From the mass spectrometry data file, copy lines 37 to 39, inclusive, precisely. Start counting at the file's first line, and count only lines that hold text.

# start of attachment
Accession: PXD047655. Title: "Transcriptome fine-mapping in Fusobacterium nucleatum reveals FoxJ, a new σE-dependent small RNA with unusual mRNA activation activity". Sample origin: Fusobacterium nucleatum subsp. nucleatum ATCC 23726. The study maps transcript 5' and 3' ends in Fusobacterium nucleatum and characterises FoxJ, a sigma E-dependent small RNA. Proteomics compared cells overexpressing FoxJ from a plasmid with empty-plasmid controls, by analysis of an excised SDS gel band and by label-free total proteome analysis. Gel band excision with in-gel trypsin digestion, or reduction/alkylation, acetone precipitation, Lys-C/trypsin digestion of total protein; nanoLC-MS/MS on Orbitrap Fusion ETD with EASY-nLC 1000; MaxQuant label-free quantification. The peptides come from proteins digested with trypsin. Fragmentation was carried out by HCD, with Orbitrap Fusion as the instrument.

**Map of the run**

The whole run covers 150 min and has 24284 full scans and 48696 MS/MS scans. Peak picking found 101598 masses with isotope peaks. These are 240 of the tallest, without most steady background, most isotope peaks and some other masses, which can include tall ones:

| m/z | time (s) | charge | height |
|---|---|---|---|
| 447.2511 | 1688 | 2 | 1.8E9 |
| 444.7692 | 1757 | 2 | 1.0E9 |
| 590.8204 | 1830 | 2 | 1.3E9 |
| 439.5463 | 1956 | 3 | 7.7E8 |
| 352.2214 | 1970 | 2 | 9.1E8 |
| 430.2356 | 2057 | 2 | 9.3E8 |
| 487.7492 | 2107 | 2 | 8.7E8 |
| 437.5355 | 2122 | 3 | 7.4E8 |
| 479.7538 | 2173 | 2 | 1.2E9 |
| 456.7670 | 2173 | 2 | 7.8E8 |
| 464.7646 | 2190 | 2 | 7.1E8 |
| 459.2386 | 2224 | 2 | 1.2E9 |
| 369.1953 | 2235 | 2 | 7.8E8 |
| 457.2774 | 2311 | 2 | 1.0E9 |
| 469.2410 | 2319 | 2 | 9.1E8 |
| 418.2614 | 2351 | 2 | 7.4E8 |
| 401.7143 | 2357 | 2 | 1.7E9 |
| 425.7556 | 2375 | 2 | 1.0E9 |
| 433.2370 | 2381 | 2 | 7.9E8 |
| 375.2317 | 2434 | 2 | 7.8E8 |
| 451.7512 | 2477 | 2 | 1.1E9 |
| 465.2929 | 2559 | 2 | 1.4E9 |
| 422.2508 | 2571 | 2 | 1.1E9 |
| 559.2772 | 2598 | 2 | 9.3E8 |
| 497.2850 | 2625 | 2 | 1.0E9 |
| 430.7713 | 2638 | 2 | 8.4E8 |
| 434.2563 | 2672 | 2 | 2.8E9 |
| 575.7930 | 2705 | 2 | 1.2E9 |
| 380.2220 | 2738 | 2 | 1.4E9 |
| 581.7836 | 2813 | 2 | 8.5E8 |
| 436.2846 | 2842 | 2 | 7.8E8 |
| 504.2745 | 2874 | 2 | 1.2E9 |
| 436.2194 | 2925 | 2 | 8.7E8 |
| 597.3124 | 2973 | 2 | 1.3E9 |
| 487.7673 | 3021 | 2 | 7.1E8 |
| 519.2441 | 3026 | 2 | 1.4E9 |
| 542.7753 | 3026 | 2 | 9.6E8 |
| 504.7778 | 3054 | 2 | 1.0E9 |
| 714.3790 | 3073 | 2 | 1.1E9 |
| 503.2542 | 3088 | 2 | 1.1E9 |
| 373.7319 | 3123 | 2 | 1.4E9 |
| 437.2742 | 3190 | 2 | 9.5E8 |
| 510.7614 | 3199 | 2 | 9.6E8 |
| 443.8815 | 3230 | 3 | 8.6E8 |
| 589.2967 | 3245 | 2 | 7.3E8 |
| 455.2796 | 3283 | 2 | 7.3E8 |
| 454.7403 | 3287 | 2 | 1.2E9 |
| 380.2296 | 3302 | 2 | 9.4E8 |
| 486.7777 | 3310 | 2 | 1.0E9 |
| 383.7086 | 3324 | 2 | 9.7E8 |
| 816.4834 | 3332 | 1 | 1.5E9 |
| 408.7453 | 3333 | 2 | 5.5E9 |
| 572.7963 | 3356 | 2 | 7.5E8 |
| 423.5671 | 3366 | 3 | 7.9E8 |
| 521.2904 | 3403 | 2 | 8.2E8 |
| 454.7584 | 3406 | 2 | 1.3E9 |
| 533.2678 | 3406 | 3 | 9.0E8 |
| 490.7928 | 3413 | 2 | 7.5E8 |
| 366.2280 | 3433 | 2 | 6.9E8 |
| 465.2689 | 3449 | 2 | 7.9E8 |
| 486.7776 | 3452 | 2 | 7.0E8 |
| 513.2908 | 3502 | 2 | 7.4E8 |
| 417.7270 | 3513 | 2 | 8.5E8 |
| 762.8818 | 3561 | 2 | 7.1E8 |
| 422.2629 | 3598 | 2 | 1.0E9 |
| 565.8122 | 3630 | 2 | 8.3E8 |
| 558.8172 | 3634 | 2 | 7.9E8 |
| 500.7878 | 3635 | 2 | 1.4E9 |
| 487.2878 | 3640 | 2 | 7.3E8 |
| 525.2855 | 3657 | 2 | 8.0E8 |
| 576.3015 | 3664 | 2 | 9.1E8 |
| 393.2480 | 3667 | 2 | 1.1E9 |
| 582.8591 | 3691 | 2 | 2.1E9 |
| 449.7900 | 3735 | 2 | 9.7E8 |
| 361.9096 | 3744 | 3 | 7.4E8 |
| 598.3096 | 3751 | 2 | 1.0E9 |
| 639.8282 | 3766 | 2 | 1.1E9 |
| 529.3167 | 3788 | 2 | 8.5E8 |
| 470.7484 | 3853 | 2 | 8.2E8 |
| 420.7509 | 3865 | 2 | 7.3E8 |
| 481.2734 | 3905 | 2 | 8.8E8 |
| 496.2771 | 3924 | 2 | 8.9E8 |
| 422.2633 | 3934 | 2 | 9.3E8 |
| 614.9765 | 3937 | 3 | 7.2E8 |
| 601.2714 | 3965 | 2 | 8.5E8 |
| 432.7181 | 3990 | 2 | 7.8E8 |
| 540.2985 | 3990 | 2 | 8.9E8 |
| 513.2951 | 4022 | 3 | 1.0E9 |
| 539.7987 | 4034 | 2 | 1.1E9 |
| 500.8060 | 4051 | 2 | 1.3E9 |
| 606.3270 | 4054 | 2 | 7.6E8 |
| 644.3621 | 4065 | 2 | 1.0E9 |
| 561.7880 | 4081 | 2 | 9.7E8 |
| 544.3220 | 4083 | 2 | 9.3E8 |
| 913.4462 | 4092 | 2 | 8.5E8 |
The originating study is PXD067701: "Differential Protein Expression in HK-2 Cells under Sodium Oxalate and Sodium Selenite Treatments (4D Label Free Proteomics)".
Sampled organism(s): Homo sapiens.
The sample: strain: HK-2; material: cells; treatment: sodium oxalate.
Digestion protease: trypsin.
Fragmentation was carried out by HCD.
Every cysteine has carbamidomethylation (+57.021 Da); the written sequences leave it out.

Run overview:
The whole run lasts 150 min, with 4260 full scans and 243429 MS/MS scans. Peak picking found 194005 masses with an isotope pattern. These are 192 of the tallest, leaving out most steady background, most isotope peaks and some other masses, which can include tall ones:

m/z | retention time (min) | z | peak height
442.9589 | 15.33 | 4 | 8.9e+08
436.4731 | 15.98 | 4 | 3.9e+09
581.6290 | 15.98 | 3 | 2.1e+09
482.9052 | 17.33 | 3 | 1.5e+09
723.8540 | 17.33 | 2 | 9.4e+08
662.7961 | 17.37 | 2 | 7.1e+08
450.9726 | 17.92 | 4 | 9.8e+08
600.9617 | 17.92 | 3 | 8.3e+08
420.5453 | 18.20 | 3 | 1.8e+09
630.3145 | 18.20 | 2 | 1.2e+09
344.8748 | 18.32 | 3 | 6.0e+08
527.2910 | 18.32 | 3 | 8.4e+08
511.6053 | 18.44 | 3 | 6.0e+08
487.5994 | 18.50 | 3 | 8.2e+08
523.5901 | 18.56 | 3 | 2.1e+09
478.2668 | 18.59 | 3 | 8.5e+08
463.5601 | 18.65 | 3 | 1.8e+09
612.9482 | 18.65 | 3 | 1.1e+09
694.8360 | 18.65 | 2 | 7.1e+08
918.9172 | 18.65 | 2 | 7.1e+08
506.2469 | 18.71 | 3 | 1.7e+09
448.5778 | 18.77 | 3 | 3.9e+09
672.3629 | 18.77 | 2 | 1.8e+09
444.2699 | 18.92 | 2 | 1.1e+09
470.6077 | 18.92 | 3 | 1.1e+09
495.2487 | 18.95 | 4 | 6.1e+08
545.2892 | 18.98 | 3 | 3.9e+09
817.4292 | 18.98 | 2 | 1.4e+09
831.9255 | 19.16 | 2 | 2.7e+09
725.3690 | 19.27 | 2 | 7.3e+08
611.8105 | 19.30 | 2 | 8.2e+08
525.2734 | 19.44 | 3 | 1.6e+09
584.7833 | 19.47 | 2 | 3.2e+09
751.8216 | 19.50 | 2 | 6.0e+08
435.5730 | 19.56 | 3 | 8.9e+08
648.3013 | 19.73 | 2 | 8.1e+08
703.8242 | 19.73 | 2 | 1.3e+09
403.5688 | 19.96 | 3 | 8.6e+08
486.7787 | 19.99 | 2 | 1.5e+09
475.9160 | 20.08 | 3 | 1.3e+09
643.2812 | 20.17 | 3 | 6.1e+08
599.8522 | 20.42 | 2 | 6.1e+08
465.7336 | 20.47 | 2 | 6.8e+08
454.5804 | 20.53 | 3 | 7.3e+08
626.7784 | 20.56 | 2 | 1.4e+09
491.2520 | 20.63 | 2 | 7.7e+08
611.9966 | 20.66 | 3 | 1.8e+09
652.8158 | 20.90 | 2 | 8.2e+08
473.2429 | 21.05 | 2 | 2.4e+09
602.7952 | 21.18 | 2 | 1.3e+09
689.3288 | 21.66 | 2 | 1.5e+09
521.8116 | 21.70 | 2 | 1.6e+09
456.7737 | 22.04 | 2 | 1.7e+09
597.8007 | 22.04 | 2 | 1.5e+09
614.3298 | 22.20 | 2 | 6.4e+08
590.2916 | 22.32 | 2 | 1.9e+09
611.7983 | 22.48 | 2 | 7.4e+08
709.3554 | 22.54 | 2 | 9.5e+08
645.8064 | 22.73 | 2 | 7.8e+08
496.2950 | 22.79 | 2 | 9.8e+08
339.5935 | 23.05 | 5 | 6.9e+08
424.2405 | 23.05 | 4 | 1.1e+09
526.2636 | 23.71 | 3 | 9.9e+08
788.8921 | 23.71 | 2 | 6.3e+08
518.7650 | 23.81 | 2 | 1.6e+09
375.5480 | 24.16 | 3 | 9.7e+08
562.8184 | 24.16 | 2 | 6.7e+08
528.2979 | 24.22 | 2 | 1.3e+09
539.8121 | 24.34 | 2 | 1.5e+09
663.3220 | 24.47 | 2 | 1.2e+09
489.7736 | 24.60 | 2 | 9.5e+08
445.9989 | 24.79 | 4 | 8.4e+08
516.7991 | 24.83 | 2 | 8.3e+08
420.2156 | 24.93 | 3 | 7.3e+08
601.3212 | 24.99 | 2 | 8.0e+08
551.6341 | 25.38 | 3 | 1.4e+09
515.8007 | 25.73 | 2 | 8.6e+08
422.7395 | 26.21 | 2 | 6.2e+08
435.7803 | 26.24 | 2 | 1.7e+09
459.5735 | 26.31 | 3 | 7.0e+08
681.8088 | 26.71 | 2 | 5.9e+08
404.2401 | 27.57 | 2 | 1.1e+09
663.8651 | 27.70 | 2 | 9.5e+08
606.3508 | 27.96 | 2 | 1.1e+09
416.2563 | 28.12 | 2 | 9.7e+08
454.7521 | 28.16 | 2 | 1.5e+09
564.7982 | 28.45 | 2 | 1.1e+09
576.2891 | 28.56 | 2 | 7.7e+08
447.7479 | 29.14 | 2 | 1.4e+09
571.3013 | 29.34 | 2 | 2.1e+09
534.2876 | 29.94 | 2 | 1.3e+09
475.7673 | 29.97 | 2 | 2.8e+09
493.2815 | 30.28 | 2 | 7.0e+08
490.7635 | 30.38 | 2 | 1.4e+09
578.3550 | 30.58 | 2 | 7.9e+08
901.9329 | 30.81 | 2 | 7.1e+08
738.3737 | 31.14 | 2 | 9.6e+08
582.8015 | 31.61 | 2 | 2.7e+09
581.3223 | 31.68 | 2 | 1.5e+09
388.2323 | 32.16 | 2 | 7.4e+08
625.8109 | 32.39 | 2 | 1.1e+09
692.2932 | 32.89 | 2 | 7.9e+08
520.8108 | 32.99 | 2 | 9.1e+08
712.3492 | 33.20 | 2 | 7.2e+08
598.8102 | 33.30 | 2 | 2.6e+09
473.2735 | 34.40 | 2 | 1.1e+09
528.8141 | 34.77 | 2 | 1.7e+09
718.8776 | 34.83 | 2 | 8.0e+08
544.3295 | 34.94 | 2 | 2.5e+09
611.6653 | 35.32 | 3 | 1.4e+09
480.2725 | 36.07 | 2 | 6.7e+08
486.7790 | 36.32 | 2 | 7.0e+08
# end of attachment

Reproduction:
| 504.2745 | 2874 | 2 | 1.2E9 |
| 436.2194 | 2925 | 2 | 8.7E8 |
| 597.3124 | 2973 | 2 | 1.3E9 |